Classical music: Even Britten could be a brute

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LAST SATURDAY night's Aldeburgh Festival concert from the Snape Maltings Hall was a "Carnival Night". No funny hats, fireworks or audience participation - that happened the following morning on Aldeburgh beach, when hundreds of people turned up to see Stephen Montague, perched precariously on the top of a bulldozer, conducting vintage cars, radios, brass bands, children banging cans and pebbles (and good therapeutic fun it was, too). This was a 20th-century orchestra concert, with the BBC Symphony Orchestra devised and conducted by festival director Oliver Knussen.

It was a strange mix, and not all of it came off. Benjamin Britten's Canadian Carnival is plainly the work of a clever young composer, but it's hack work all the same. By the final section, based on the familiar old French tune "Alouette", Britten sounds thoroughly fed up with the whole business - crude, wrong-note interjections and an almost brutal final climax. We've heard it, thank you; the best thing now is to put it back in the drawer and forget it.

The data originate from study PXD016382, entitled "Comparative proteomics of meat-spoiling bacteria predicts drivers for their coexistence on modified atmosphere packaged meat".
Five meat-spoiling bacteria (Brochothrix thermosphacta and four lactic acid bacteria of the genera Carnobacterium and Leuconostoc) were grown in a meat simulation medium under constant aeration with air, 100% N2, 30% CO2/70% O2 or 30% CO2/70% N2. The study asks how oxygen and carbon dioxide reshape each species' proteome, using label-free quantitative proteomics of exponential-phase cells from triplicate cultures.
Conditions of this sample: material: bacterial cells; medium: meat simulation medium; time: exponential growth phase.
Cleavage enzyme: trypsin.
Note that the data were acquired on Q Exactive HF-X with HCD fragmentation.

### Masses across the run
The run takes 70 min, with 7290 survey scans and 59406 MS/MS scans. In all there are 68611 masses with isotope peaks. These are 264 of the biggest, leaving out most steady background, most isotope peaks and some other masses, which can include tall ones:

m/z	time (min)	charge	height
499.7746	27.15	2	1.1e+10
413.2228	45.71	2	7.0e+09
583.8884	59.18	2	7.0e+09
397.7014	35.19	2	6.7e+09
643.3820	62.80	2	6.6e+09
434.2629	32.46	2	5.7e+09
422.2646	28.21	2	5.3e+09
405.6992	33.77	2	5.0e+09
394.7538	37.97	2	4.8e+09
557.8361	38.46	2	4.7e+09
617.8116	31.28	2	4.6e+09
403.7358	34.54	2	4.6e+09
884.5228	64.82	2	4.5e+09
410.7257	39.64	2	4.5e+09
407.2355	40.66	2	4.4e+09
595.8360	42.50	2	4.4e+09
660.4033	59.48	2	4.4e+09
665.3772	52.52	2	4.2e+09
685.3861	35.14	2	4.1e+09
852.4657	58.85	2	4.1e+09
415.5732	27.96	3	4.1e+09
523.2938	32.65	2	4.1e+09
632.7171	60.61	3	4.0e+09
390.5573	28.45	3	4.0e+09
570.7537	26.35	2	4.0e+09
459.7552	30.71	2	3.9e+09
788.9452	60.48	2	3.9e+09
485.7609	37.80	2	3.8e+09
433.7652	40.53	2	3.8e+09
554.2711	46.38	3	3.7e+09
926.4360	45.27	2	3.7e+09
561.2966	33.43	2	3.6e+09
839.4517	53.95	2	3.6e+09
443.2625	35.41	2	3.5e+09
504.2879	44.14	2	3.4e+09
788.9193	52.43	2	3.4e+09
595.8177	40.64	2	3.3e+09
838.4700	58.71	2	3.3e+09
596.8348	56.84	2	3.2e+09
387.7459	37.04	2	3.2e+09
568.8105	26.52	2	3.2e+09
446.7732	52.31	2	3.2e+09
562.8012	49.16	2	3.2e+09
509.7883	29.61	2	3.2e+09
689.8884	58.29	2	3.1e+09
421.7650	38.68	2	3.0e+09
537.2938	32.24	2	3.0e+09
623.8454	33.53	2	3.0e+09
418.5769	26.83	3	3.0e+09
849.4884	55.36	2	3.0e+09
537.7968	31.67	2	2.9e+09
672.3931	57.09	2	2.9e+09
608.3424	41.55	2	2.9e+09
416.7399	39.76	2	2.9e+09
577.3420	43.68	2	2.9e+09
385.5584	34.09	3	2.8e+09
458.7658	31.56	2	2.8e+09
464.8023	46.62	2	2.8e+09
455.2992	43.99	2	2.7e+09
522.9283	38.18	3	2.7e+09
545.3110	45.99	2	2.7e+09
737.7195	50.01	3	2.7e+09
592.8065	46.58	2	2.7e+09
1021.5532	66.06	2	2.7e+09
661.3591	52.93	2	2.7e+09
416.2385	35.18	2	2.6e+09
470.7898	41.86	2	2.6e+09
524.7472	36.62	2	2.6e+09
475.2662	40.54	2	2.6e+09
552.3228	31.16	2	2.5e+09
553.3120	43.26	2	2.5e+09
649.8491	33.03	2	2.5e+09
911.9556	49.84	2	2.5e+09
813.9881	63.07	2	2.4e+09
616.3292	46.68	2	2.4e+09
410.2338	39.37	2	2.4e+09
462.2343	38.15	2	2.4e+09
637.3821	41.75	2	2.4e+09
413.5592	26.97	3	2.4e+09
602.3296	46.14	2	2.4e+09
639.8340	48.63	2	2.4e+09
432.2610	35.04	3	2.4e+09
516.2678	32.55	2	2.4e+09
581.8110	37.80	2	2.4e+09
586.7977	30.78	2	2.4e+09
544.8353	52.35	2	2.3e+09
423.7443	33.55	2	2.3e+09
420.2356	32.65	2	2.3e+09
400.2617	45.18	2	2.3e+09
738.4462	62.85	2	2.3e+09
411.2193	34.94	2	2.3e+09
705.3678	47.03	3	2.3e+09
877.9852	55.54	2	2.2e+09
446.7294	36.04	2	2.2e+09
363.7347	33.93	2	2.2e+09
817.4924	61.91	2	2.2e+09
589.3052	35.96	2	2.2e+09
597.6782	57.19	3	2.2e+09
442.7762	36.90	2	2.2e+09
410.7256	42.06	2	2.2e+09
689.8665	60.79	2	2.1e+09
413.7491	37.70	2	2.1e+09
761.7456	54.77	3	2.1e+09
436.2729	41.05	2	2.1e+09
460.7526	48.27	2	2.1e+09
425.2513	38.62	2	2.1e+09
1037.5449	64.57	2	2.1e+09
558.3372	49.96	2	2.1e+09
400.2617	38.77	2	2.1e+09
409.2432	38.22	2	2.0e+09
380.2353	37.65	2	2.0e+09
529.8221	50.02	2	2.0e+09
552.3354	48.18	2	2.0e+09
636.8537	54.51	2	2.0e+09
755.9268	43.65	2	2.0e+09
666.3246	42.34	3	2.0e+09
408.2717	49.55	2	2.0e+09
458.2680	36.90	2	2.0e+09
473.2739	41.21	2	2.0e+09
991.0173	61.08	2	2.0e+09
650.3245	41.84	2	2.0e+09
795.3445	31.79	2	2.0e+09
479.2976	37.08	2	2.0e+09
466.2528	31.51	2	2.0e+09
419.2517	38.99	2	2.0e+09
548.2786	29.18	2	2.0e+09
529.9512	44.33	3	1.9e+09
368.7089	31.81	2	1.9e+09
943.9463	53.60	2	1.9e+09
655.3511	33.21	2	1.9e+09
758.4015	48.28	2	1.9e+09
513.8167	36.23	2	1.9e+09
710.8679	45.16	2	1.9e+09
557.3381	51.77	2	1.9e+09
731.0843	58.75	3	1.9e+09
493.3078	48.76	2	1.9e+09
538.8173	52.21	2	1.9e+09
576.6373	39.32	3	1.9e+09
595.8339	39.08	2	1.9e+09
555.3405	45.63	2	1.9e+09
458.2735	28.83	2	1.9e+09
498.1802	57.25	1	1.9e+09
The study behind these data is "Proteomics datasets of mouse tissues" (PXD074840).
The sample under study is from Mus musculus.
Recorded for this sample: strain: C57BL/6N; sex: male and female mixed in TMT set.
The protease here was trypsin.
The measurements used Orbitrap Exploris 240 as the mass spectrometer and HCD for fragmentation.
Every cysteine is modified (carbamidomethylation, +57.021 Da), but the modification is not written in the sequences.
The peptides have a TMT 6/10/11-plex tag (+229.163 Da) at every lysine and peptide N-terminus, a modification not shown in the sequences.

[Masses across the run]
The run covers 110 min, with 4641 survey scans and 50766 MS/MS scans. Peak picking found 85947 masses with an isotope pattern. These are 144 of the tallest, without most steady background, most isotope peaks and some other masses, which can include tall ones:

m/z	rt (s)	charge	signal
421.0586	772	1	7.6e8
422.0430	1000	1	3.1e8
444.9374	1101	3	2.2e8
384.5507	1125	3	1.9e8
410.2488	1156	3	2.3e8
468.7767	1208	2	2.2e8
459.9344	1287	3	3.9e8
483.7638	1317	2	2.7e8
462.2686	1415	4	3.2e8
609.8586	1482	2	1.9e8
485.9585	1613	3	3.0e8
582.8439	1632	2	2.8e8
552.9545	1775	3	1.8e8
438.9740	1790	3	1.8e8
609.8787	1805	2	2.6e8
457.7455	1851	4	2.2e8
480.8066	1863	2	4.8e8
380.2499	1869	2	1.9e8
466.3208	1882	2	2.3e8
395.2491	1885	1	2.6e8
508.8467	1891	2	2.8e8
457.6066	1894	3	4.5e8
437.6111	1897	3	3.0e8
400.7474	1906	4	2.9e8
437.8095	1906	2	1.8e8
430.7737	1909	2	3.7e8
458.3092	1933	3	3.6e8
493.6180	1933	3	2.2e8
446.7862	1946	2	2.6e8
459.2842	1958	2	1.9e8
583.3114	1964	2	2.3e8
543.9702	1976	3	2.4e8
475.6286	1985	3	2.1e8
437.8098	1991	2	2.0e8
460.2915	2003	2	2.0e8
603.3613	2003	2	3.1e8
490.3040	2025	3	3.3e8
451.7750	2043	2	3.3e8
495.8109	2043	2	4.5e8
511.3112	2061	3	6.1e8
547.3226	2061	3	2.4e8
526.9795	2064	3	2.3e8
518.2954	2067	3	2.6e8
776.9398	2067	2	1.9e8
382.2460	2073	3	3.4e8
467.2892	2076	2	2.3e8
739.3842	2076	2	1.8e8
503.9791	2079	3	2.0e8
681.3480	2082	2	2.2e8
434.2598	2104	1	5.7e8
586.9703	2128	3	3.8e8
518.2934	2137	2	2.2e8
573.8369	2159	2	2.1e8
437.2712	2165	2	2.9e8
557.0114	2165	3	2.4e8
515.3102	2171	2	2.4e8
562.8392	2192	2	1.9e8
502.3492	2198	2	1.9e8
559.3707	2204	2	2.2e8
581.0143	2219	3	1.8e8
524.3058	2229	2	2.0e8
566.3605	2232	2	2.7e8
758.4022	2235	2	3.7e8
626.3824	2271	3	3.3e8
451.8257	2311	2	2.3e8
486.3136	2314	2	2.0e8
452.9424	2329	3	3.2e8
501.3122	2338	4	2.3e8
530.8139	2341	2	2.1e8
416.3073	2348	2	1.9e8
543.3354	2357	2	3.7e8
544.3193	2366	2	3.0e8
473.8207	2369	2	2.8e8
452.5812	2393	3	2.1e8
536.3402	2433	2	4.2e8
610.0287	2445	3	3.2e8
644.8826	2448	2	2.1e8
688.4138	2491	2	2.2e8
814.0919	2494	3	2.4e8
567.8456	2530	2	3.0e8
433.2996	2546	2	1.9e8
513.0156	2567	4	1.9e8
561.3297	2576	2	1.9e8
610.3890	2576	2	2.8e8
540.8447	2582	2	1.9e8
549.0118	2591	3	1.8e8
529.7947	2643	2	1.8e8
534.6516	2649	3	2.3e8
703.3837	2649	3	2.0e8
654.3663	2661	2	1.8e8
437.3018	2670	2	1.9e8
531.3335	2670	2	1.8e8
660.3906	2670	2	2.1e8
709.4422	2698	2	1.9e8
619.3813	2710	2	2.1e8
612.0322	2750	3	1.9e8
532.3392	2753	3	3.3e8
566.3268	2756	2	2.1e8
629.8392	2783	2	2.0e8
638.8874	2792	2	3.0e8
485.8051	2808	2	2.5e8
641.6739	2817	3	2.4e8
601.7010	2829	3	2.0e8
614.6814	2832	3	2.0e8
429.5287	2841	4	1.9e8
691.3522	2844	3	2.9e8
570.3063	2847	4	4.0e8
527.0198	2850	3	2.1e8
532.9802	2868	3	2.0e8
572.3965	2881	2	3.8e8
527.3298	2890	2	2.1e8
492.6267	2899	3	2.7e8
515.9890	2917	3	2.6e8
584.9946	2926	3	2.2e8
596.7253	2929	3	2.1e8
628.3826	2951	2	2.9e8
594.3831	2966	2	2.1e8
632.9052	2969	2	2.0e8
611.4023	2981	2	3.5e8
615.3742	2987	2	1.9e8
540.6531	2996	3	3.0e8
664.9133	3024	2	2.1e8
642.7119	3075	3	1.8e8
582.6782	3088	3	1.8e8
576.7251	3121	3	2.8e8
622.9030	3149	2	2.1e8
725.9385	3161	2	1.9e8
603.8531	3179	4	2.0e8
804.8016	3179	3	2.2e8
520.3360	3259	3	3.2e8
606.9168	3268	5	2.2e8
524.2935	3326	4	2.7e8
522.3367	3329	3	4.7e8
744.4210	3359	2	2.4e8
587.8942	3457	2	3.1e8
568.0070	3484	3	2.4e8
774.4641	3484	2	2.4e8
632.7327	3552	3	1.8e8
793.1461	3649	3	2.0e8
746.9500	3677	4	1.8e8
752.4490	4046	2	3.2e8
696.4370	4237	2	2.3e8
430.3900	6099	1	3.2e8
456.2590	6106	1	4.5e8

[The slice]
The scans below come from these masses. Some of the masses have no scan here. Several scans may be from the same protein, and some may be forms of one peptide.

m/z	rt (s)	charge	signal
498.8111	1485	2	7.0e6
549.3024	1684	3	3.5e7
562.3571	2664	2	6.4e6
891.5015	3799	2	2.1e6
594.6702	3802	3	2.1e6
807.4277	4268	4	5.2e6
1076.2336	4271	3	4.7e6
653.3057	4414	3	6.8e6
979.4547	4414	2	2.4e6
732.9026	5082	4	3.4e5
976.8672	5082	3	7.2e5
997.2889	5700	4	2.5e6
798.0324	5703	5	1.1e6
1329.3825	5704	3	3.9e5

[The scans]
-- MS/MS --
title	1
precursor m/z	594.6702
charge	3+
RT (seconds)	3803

Canadian Carnival had the effect, retrospectively, of making Aaron Copland's El salon Mexico seem even more brilliant and atmospheric than it is - if that's possible. Knussen and the BBCSO gave it the exhilarating, colourful performance it deserves. They did the same with Knussen's own "Flourish with Fireworks" - a witty, lively, superbly orchestrated little piece that reveals more the more one hears it. What a shame that Knussen has not been able to write more.

The Carnival also included two works by the 52-year-old American composer Peter Lieberson - or not quite two. We heard only the first movement of Lieberson's Piano Concerto No 1, but that is substantial enough to add up to a work in its own right. The concerto is based on ideas of "Earth", "Man" and "Heaven". We heard only "Earth" - a dense, forceful drama, suggestive of volcanic eruptions, with (as the composer admitted) a good deal of Stravinsky and Brahms in its make-up. As a sustained onslaught it was simply too much.

Stephen Johnson